8-11 May: Heading to the red dust

Author: Mrs A

Location: Pildappa Rock & Mt Ive Station, Eyre Peninsula, South Australia

With Venus Bay in the rear view mirror we turned north, heading to the drier interior of the Eyre Peninsula, the South Australian outback. We were aiming for the outskirts of the Gawler Ranges National Park.

Within an hour we were pulling up at Pildappa Rock just outside Minnipa. Jutting up out of the flat landscape like a miniature Uluru, this pink granite monolith was a central point for the Kukatha Aboriginal communities, who used its surface pools for drinking water. Locals liken this rock to the more famous ‘Wave Rock’ in Western Australia, said to look like breaking surf in its erosion.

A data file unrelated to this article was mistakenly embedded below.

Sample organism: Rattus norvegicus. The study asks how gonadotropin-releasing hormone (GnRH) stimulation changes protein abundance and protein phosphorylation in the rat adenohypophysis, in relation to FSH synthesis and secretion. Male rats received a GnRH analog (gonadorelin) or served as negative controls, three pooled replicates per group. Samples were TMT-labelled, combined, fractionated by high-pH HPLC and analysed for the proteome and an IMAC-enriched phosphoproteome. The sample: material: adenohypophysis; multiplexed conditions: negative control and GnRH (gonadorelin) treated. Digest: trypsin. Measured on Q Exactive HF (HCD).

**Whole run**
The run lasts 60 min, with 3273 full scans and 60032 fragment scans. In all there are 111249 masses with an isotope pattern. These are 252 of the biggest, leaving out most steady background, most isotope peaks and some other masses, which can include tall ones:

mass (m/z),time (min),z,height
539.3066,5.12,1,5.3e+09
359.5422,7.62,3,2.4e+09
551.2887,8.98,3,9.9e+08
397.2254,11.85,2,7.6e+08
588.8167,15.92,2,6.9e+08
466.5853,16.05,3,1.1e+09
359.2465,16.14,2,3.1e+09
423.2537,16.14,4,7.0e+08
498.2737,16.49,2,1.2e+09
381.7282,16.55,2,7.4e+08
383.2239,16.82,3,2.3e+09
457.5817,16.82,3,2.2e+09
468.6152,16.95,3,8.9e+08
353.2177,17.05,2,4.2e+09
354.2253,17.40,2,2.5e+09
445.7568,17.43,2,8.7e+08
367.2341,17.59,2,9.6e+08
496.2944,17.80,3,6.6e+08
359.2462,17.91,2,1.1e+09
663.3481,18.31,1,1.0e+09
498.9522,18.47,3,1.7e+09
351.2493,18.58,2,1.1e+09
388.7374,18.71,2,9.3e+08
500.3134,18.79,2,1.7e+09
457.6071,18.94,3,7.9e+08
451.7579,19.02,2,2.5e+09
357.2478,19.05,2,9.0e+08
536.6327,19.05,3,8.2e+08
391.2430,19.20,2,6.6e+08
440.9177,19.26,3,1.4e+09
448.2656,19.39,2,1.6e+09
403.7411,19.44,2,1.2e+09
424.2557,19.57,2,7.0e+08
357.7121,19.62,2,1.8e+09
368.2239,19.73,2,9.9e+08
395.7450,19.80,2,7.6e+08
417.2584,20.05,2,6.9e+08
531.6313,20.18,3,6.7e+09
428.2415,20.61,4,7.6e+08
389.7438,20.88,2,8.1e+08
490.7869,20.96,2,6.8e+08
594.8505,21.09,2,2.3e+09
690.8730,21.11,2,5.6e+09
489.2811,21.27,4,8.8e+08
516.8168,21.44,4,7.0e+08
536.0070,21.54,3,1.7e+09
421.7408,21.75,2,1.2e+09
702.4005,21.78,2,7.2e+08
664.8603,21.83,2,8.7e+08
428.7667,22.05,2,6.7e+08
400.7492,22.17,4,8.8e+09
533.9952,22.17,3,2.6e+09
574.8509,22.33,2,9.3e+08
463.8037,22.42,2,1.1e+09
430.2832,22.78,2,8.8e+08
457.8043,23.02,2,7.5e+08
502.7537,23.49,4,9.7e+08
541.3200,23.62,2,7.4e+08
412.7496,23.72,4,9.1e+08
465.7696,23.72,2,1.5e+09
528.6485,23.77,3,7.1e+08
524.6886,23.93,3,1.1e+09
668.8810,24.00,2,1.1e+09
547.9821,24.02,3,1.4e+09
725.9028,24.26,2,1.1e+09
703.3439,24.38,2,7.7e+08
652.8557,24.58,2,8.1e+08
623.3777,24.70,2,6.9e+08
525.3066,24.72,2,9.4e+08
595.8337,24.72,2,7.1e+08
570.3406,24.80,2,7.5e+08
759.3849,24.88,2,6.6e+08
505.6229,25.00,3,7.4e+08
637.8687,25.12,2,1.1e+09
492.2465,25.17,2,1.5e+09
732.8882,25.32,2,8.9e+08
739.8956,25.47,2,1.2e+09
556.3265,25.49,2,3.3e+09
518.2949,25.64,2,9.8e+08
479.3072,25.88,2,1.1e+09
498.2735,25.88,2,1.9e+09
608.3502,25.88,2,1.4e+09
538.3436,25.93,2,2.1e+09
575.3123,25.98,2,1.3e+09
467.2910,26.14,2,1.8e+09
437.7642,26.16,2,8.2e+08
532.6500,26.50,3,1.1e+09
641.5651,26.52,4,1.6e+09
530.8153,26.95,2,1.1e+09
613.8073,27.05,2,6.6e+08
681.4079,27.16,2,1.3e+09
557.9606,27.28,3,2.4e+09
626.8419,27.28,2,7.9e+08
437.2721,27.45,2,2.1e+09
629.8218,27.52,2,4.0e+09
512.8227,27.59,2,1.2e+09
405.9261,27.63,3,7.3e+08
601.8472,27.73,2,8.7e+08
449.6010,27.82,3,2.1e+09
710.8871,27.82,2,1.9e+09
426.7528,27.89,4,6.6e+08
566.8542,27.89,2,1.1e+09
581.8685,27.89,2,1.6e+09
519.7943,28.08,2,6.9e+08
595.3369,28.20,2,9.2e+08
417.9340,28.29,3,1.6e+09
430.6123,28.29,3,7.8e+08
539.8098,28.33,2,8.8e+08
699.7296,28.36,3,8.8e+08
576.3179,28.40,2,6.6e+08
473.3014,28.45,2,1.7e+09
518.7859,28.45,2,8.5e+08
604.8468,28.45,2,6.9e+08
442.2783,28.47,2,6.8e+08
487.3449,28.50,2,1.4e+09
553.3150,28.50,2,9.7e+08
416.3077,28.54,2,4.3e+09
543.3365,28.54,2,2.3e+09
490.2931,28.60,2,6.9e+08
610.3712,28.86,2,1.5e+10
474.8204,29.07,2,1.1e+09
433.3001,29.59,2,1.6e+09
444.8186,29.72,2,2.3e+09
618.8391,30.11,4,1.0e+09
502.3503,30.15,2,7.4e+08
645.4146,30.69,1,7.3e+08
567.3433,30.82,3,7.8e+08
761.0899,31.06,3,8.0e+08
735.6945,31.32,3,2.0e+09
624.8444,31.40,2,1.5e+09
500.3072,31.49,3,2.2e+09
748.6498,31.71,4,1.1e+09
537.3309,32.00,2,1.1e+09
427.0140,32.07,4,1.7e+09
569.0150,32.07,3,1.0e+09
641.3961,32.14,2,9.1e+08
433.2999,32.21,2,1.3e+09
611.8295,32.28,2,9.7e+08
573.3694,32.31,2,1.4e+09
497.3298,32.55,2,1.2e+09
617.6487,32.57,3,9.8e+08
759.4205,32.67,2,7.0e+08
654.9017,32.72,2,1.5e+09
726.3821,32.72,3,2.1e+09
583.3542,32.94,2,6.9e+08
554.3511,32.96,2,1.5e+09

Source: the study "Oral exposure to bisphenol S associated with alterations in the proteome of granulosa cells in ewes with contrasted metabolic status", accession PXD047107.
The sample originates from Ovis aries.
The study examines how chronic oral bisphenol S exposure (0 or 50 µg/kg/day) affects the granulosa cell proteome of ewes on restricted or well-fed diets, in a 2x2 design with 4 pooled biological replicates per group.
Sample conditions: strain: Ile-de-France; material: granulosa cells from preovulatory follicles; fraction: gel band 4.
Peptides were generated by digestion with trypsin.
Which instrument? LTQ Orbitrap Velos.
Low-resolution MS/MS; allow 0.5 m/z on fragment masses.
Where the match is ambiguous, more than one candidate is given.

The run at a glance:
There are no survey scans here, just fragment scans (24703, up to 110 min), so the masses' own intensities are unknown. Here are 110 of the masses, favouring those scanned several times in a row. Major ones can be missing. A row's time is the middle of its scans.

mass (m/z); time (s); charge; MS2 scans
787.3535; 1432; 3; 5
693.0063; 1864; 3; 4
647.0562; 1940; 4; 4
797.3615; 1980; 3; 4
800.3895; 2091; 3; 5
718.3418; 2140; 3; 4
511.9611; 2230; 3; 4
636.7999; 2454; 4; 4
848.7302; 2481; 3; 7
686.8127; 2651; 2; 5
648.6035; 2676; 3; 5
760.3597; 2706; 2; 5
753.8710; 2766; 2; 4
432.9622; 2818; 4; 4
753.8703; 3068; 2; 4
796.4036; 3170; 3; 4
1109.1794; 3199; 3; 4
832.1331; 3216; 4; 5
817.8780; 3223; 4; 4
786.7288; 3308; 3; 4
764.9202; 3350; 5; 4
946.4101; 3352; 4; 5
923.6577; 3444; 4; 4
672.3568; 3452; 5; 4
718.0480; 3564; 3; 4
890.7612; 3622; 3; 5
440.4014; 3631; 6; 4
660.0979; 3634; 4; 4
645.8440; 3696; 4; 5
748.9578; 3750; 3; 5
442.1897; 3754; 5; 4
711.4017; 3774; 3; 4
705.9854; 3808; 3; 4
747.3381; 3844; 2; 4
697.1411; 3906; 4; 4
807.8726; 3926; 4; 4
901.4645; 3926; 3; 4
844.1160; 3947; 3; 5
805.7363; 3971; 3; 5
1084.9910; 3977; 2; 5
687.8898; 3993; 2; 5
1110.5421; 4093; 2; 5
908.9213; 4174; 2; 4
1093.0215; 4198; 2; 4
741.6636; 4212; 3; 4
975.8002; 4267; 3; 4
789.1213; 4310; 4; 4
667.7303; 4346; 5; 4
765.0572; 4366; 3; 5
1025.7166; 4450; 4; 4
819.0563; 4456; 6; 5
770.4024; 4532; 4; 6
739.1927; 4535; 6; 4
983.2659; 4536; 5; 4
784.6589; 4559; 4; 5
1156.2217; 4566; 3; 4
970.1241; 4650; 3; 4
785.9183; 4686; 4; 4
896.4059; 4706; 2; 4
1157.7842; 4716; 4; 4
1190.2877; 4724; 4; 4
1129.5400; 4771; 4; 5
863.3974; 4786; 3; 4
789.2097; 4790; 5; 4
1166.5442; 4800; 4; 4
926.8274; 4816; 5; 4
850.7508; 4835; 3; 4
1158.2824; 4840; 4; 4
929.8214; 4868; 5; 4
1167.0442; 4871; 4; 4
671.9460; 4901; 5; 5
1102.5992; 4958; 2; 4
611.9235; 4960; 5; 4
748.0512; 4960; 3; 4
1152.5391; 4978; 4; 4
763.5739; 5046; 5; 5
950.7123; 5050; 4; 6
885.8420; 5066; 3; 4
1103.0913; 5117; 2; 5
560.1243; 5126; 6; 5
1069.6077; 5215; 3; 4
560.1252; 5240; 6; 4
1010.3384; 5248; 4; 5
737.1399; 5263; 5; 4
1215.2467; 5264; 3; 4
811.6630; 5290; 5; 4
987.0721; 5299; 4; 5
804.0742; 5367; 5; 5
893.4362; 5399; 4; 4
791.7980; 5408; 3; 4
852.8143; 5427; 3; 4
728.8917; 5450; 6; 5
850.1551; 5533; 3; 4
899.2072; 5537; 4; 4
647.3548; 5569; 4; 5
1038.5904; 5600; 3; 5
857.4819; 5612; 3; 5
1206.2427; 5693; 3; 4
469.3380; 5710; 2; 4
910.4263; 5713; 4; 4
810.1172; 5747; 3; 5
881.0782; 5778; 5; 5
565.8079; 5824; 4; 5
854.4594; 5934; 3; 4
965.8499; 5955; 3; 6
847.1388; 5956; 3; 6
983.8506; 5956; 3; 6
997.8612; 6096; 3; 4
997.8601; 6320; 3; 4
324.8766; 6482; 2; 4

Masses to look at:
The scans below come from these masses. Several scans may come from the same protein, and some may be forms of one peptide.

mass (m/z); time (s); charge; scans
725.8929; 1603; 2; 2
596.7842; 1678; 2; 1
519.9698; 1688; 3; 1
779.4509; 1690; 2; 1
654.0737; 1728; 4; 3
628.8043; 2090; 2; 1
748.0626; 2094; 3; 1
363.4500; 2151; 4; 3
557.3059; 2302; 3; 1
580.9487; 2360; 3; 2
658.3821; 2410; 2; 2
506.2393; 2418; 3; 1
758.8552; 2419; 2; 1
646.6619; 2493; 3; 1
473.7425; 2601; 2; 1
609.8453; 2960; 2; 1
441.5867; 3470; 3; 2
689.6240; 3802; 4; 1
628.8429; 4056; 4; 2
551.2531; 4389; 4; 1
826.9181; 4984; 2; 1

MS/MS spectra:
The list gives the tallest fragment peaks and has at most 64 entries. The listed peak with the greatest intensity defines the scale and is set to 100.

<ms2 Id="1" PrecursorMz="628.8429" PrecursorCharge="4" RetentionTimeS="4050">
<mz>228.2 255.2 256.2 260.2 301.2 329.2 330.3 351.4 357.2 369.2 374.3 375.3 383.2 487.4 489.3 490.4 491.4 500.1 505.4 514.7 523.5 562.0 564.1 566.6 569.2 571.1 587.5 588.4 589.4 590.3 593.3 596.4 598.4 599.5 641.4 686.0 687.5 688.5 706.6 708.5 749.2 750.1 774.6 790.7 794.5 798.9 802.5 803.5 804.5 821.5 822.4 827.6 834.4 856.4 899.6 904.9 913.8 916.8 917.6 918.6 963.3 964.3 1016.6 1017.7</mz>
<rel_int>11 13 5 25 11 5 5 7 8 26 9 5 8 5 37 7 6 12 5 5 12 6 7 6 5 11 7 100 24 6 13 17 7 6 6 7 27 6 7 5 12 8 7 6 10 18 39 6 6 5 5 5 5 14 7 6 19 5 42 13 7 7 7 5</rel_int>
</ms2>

Geologists have found that this rock was originally formed about 7km below the earth’s surface (1500 million years ago!). The surrounding soil has weathered much faster than the rock, hence it now towers over the surrounding area. It is estimated it erodes about 50cm every million years.

On our visit, all the pools were dry, the lack of rainfall evident in the dusty surround, our climb up revealing stunning views of the landscape around us.

The First People traditional owners, the Kukatha community, cared for and tended to these lands, and we thank and acknowledge this. Being the only source of surface water for some distance, the people protected this rock and recognised it as a special and sacred place. When European settlers first arrived in the area seeking water, the Aboriginal community introduced them to this rock and shared their precious water, only to have it then taken over by the new settlers who built dams and drains to secure the water for themselves, restricting their access. Yes, yet another sad story of cruelty and selfishness from our ancestors.